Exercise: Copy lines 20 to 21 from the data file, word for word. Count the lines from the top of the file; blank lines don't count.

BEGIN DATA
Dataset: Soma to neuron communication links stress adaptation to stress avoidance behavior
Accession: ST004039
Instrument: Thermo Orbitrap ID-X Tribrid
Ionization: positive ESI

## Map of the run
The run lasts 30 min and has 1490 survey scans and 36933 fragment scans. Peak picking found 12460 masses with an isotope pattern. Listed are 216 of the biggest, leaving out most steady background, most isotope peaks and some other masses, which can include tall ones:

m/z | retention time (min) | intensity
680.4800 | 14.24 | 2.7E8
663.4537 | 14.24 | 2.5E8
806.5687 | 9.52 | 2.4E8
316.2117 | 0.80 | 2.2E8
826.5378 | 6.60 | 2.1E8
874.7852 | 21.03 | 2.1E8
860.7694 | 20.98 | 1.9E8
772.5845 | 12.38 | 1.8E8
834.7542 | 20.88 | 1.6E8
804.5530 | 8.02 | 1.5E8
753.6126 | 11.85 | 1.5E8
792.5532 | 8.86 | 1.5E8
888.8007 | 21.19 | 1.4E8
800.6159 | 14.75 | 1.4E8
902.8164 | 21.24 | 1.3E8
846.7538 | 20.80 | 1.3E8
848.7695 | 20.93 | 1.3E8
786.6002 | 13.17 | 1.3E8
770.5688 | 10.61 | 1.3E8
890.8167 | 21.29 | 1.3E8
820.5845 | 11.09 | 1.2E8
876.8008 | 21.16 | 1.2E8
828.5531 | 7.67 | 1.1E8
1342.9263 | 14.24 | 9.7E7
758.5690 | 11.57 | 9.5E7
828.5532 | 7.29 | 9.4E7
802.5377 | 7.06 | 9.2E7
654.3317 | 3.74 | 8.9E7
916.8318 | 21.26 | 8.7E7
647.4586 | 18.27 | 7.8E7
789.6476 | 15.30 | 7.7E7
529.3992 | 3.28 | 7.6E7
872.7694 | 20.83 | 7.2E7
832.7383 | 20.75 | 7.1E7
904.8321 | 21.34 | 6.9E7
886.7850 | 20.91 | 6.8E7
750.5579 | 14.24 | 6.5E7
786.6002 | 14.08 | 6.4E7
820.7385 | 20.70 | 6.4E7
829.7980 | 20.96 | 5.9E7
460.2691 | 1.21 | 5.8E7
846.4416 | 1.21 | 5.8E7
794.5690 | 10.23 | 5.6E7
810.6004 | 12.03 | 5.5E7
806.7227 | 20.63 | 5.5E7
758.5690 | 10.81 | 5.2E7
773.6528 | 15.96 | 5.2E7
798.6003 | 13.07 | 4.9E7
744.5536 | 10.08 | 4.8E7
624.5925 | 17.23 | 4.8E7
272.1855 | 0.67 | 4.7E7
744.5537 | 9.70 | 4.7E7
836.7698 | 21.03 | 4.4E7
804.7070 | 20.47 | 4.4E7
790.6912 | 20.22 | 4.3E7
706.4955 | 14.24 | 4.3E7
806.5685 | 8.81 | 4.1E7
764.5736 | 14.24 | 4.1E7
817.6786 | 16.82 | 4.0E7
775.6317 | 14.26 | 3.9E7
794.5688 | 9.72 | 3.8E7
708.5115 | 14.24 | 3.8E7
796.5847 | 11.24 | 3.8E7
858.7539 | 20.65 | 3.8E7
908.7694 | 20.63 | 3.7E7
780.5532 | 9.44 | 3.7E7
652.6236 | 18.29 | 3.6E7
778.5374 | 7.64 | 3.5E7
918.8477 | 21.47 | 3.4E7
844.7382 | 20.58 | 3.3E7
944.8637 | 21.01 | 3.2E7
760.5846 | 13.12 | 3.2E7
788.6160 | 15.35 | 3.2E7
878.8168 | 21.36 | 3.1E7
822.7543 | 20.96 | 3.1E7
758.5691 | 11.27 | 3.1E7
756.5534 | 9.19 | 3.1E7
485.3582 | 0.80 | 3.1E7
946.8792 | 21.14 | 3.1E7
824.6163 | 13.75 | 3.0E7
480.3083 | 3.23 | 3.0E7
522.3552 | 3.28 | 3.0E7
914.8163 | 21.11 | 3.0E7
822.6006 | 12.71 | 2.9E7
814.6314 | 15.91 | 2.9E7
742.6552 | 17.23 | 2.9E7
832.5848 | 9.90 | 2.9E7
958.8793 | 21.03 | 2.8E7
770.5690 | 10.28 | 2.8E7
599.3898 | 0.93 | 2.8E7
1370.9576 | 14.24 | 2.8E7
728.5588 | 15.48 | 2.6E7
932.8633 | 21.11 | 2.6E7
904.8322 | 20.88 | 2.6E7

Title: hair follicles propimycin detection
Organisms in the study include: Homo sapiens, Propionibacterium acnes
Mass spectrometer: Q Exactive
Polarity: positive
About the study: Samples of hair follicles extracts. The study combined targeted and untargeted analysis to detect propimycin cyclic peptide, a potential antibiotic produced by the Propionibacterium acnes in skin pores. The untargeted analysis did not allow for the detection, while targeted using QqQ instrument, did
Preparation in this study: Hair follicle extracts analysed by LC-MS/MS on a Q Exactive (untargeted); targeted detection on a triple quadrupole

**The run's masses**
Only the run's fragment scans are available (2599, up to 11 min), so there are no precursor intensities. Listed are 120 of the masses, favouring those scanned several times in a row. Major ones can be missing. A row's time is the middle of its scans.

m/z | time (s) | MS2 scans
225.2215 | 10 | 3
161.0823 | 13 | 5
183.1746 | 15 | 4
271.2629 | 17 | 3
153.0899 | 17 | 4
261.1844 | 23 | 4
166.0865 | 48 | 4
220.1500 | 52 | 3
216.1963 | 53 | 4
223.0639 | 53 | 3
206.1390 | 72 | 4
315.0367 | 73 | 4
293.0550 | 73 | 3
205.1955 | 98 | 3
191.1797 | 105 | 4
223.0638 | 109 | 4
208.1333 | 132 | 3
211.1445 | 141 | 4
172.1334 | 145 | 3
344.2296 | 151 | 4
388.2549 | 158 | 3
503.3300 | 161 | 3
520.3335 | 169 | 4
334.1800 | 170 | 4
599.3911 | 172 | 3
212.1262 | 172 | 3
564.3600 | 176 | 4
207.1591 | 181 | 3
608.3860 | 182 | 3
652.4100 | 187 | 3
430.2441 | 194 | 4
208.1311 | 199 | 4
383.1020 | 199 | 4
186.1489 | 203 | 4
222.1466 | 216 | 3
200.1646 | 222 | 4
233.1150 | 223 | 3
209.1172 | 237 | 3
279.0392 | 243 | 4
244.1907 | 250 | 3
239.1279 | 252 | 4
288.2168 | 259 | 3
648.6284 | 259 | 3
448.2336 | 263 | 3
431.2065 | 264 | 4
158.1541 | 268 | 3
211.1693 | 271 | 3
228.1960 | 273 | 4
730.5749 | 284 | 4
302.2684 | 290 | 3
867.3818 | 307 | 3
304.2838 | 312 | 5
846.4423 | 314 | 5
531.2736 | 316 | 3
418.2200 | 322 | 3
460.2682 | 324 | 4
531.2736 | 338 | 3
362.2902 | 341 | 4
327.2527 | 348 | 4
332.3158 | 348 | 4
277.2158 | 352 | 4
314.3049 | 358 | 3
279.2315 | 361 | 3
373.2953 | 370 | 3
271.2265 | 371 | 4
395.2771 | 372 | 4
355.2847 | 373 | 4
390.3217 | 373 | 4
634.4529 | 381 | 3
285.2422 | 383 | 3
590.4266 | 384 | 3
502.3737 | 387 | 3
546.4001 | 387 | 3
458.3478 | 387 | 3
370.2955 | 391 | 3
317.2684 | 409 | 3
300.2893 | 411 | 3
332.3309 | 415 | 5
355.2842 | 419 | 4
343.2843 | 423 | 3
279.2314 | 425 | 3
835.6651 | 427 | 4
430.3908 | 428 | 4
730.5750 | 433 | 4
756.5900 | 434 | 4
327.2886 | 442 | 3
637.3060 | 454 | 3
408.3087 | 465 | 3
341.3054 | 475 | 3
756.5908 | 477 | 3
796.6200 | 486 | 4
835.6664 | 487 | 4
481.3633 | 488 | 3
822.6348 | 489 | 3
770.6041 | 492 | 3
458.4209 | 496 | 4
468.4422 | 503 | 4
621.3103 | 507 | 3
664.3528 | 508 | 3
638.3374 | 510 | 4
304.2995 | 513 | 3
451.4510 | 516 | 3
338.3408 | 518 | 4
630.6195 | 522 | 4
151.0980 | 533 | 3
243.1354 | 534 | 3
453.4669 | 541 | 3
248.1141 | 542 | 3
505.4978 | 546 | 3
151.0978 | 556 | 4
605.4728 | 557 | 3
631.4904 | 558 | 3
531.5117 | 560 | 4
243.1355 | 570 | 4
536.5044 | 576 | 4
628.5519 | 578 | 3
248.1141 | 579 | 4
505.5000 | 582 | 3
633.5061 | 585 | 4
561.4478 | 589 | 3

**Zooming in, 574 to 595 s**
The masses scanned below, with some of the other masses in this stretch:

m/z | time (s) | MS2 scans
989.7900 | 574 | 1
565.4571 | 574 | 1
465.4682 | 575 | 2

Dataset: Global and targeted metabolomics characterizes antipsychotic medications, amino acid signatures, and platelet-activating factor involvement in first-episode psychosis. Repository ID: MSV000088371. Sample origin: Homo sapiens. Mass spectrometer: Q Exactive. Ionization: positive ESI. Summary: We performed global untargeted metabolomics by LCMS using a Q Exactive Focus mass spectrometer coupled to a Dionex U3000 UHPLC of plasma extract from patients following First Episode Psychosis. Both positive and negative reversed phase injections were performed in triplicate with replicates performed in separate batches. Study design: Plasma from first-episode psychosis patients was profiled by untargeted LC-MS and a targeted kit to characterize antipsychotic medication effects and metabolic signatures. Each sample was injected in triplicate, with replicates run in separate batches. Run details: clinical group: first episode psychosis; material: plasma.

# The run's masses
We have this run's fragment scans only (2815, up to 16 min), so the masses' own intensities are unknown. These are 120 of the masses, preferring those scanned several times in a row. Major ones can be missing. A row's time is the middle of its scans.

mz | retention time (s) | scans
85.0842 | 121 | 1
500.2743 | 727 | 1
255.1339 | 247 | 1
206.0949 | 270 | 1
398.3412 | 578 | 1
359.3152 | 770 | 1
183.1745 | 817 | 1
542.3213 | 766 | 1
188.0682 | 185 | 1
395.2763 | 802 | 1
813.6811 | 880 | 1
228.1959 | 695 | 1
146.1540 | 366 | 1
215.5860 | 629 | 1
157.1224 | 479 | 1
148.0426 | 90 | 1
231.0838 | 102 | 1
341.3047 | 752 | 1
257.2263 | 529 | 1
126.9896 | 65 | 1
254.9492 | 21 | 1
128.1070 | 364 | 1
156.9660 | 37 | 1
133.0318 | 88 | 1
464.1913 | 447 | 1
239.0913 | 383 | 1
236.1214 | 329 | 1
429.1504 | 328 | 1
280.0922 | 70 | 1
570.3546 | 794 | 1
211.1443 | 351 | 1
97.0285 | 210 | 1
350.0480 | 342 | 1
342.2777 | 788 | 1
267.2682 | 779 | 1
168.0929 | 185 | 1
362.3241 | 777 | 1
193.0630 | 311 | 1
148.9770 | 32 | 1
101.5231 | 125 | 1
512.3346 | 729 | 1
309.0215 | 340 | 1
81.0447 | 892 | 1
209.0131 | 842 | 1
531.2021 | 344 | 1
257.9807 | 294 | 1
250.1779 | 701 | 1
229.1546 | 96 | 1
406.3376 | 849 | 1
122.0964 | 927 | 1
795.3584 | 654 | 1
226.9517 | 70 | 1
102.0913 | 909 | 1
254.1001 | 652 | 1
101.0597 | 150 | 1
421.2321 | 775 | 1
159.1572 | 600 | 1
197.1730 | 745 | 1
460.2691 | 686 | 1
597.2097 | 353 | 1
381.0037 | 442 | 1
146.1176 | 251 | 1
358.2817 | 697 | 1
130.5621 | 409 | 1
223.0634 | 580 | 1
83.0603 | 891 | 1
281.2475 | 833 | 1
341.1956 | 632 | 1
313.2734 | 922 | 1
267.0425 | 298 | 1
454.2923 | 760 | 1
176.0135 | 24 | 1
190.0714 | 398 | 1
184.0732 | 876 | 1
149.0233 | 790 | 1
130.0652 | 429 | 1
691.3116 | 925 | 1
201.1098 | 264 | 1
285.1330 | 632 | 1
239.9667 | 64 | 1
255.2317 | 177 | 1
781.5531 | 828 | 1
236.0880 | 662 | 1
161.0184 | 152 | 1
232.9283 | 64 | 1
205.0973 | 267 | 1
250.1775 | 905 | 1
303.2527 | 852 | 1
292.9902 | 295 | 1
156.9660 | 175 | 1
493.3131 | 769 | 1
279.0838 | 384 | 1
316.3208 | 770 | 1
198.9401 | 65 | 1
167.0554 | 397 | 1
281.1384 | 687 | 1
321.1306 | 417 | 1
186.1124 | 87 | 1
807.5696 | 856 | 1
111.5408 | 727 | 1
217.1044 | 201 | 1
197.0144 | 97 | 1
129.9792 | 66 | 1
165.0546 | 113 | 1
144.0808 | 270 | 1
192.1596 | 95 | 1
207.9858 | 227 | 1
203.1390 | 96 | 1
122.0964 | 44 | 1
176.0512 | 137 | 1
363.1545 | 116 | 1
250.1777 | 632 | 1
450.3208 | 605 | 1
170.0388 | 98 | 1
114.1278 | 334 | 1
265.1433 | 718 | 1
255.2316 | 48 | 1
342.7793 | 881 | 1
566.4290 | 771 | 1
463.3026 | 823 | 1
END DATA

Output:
888.8007 | 21.19 | 1.4E8
800.6159 | 14.75 | 1.4E8